Multiple sclerosis



Multiple sclerosis (MS) is an autoimmune disease of the CNS characterized by:

  1. Chronic inflammation
  2. Demyelination
  3. Gliosis (scarring)
  4. Neuronal loss.


  1. Activated T cells disrupt blood brain barrier (type 4 hypersensitivity)
  2. Some B cells form myelin-specific autoantibodiies, causing demyelination (hallmark of MS).


Site of involvement (demyelination):

The classical 4 locations of MS lesions are :

  1. Periventricular
  2. Juxtacortical
  3. Infratentorial and
  4. Spinal cord.

Classical of MS is dissemination in space & time:

  1. Dissemination in space: Lesions in different locations
  2. Dissemination in time: Lesions at different stages of activity, i.e. (old + new) lesions.


  1. Earliest symptom: Sensory loss → Heat sensitivity (Uhthoff ’s symptom)
    • Uhthoff’s phenomenon is the worsening of neurologic symptoms in multiple sclerosis and other demyelinating conditions when the body gets overheated.
  2. Retrobulbar neuritis:
    • Gradual painful loss of vision
    • Optic disc margin is normal as the inflammation is behind the eyeball
    • Pain on attempted elevation (SR) / adduction (MR).
  3. Spasticity.


According to Harrison 20th, there are 3 types:

  • A. Relapsing MS (RMS)
  • B. Secondary progressive MS (SPMS)
  • C. Primary progressive MS (PPMS).



  • MAGNIMS imaging diagnostic criteria
  • Defined locations characteristic for MS:
    1. Periventricular (minimum 3 lesions)
    2. Cortical
    3. Infratentorial
    4. Spinal cord
    5. Optic neuritis.

B. CSF: Oligoclonal bands on liquid chromatograph: assesses intrathecal production of IgG.


  1. Dawson’s fingers: Areas of demyelination perpendicular to the sagittal surface of ventricle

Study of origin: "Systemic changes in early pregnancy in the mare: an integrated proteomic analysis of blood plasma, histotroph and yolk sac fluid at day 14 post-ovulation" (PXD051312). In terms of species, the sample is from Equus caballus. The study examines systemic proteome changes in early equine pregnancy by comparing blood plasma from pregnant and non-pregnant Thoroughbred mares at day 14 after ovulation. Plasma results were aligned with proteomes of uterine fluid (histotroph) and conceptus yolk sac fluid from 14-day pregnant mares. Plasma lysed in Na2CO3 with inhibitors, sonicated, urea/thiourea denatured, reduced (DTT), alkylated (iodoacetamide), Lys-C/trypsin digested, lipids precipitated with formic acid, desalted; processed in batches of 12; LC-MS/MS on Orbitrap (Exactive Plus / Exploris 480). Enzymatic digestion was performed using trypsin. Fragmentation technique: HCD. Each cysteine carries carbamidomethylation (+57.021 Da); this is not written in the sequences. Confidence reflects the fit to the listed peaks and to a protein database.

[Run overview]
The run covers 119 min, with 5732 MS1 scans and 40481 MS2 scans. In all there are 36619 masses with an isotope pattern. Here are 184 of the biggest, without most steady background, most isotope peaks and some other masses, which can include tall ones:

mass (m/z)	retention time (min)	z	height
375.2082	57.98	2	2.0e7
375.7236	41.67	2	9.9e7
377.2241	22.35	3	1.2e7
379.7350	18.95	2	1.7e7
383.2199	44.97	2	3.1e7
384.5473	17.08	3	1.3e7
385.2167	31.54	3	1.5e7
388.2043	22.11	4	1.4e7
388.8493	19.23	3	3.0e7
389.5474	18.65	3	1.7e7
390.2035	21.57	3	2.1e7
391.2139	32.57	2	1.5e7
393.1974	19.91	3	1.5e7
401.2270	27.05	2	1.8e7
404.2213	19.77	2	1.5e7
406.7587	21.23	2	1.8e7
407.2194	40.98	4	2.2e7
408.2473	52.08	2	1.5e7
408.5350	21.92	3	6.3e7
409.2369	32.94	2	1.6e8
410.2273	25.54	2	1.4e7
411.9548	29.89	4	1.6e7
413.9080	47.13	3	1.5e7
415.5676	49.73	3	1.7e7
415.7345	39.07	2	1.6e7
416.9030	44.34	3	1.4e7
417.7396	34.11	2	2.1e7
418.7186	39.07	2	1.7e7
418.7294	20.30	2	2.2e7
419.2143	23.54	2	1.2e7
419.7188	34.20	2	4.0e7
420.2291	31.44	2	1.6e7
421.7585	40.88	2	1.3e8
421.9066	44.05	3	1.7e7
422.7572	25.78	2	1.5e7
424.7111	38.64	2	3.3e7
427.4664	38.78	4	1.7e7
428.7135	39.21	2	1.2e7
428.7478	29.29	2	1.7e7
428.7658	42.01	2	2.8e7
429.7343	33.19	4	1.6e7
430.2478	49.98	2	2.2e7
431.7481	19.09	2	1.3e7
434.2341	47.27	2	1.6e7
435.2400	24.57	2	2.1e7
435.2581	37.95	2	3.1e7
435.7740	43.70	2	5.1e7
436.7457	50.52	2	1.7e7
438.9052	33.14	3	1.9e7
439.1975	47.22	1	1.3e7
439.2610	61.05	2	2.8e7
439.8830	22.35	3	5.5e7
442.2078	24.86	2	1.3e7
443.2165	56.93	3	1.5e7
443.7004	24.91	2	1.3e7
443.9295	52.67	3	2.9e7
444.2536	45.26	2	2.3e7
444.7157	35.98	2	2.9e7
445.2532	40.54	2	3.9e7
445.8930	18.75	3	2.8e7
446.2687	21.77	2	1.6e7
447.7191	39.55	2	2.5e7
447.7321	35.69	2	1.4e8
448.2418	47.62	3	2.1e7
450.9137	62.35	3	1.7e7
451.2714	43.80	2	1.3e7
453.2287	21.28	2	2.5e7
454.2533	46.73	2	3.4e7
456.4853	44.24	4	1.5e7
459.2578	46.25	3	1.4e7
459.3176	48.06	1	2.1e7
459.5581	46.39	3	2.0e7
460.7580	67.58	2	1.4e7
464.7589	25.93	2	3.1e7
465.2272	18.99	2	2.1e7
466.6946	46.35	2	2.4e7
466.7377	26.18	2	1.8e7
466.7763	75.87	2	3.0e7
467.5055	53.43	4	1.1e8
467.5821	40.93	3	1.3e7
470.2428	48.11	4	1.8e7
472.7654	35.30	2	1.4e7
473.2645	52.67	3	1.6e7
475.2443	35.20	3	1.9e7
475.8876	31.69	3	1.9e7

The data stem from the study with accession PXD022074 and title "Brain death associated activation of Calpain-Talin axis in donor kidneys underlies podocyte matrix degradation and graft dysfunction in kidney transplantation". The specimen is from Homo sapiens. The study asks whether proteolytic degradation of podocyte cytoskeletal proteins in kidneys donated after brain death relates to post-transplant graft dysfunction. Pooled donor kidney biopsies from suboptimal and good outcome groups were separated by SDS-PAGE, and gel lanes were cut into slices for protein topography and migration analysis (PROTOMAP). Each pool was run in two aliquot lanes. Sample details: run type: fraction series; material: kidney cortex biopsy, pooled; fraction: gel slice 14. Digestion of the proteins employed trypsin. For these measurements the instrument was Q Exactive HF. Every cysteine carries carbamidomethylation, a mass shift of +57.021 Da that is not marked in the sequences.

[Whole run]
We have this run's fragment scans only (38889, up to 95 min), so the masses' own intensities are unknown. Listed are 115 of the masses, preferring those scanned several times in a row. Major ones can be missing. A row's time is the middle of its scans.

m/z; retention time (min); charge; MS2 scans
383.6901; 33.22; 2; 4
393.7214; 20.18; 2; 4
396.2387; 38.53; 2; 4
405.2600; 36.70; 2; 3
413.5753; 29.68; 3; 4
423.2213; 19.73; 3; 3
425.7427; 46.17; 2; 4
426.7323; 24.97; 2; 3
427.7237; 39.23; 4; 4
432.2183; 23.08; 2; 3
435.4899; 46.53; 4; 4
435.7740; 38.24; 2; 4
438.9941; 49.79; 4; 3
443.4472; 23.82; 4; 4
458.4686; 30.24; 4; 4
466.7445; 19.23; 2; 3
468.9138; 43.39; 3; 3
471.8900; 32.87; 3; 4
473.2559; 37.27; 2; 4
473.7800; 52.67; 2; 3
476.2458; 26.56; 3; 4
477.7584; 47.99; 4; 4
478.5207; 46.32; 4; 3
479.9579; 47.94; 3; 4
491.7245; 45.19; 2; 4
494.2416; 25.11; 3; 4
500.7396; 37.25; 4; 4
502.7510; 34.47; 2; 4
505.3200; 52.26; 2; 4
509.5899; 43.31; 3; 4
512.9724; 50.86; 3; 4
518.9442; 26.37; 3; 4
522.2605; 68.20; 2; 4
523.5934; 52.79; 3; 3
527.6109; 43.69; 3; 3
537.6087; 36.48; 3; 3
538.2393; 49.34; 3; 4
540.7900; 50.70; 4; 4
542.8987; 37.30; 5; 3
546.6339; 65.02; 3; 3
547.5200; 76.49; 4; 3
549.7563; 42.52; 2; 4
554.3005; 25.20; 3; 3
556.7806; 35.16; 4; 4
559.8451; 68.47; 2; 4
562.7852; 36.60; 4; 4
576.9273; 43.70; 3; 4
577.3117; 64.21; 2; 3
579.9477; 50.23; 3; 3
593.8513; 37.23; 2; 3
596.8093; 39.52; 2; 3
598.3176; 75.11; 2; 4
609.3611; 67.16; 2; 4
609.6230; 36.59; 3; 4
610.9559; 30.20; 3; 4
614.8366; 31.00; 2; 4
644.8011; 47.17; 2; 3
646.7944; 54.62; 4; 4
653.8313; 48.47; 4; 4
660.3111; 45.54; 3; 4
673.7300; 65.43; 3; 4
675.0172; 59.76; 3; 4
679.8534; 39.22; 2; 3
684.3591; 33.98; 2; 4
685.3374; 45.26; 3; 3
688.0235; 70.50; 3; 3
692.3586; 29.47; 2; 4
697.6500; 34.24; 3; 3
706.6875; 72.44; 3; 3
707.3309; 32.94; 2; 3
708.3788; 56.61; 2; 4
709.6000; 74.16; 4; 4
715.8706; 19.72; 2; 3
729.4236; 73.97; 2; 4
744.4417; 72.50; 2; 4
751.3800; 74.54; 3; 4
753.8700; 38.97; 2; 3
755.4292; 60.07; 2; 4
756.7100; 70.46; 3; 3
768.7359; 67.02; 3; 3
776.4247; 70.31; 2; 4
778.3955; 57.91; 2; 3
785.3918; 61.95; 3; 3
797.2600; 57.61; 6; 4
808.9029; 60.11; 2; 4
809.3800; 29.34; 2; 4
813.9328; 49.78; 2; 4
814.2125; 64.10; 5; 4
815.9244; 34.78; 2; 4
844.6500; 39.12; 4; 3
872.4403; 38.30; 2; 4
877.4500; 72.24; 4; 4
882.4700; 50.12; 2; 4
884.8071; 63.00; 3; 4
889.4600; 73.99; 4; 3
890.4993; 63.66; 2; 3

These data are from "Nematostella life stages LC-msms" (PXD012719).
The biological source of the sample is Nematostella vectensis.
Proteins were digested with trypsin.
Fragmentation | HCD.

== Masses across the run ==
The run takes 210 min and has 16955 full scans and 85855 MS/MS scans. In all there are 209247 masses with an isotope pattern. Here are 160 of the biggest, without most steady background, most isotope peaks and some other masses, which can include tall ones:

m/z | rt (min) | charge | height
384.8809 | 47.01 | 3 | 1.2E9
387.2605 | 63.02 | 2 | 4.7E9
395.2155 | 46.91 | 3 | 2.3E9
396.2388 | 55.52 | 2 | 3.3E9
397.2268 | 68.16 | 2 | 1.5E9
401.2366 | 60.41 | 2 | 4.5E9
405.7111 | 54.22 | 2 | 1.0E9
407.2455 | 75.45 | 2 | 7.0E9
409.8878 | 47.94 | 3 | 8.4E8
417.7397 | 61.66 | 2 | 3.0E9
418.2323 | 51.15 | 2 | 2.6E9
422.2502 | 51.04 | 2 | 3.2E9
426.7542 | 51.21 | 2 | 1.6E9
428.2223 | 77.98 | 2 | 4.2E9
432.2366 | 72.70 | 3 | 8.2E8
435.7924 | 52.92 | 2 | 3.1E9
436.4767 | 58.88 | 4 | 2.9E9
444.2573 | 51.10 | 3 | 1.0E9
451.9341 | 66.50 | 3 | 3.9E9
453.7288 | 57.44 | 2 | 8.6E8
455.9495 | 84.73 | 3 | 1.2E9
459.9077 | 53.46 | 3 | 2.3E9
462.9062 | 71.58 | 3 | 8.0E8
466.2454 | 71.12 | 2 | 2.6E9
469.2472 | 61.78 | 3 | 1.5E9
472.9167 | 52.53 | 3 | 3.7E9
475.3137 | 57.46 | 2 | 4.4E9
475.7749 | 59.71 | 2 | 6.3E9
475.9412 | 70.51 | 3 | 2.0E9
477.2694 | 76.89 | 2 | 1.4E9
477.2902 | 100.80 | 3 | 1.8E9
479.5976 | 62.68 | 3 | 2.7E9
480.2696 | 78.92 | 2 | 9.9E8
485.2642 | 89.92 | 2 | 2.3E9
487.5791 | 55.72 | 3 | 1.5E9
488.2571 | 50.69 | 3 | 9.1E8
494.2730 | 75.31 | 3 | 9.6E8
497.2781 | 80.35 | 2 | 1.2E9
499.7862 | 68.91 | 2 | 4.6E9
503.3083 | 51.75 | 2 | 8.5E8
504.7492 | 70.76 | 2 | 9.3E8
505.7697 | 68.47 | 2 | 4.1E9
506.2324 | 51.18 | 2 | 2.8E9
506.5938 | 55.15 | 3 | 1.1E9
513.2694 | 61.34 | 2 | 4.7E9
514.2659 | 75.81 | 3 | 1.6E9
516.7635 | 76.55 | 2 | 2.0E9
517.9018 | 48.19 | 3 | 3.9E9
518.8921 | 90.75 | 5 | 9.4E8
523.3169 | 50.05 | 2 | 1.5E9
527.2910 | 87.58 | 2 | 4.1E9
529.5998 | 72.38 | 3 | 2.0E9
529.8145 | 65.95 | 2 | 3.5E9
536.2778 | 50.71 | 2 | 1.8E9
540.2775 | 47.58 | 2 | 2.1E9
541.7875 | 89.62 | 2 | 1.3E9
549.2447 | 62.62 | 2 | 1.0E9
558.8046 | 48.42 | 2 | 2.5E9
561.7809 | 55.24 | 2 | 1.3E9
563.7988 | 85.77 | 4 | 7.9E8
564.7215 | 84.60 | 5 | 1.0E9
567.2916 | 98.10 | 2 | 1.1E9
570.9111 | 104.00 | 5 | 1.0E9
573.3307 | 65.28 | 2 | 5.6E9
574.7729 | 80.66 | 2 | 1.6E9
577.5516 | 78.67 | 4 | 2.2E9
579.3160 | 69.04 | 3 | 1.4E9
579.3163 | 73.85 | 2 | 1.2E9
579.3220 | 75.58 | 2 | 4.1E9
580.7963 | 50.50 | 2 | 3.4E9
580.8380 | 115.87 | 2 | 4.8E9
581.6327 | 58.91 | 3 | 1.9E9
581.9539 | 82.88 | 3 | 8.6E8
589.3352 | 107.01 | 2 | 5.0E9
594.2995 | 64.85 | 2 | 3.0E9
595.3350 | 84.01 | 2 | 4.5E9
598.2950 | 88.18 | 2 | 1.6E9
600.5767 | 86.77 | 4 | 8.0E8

2. Open ring sign: It is a relatively specific sign for demyelination.

Severity grading: Expanded Disability Status Scale (EDSS)


  1. DOC of acute attack: Methylprednisolone
  2. Diesase modifying agents:
    1. Interferon β
    2. Glatiramer Acetate
    3. Fingolimod (sphingosine-1-phosphate [S1P] inhibitor)
    4. Natalizumab (Highly Effective): Humanized monoclonal antibody directed against the α4 subunit of α4β1 integrin, a cellular adhesion molecule expressed on the surface of lymphocytes. The major concern with long-term treatment is risk of PML, which increases in subsequent years of treatment.
    5. Ocrelizumab (humanized monoclonal antibody directed against the CD20 molecule present on the surface of mature B cells)
    6. Teriflunomide (inhibits the mitochondrial enzyme dihydro-orotate dehydrogenase, which is a key part of the pathway for de novo pyrimidine biosynthesis; thus limiting the proliferation of rapidly dividing T and B cells)
    7. Alemtuzumab (humanized monoclonal antibody directed against the CD52 antigen that is expressed on both monocytes and lymphocytes)
    8. Mitoxantrone (risk of cardiotoxicity & acute leukemia, rarely used now).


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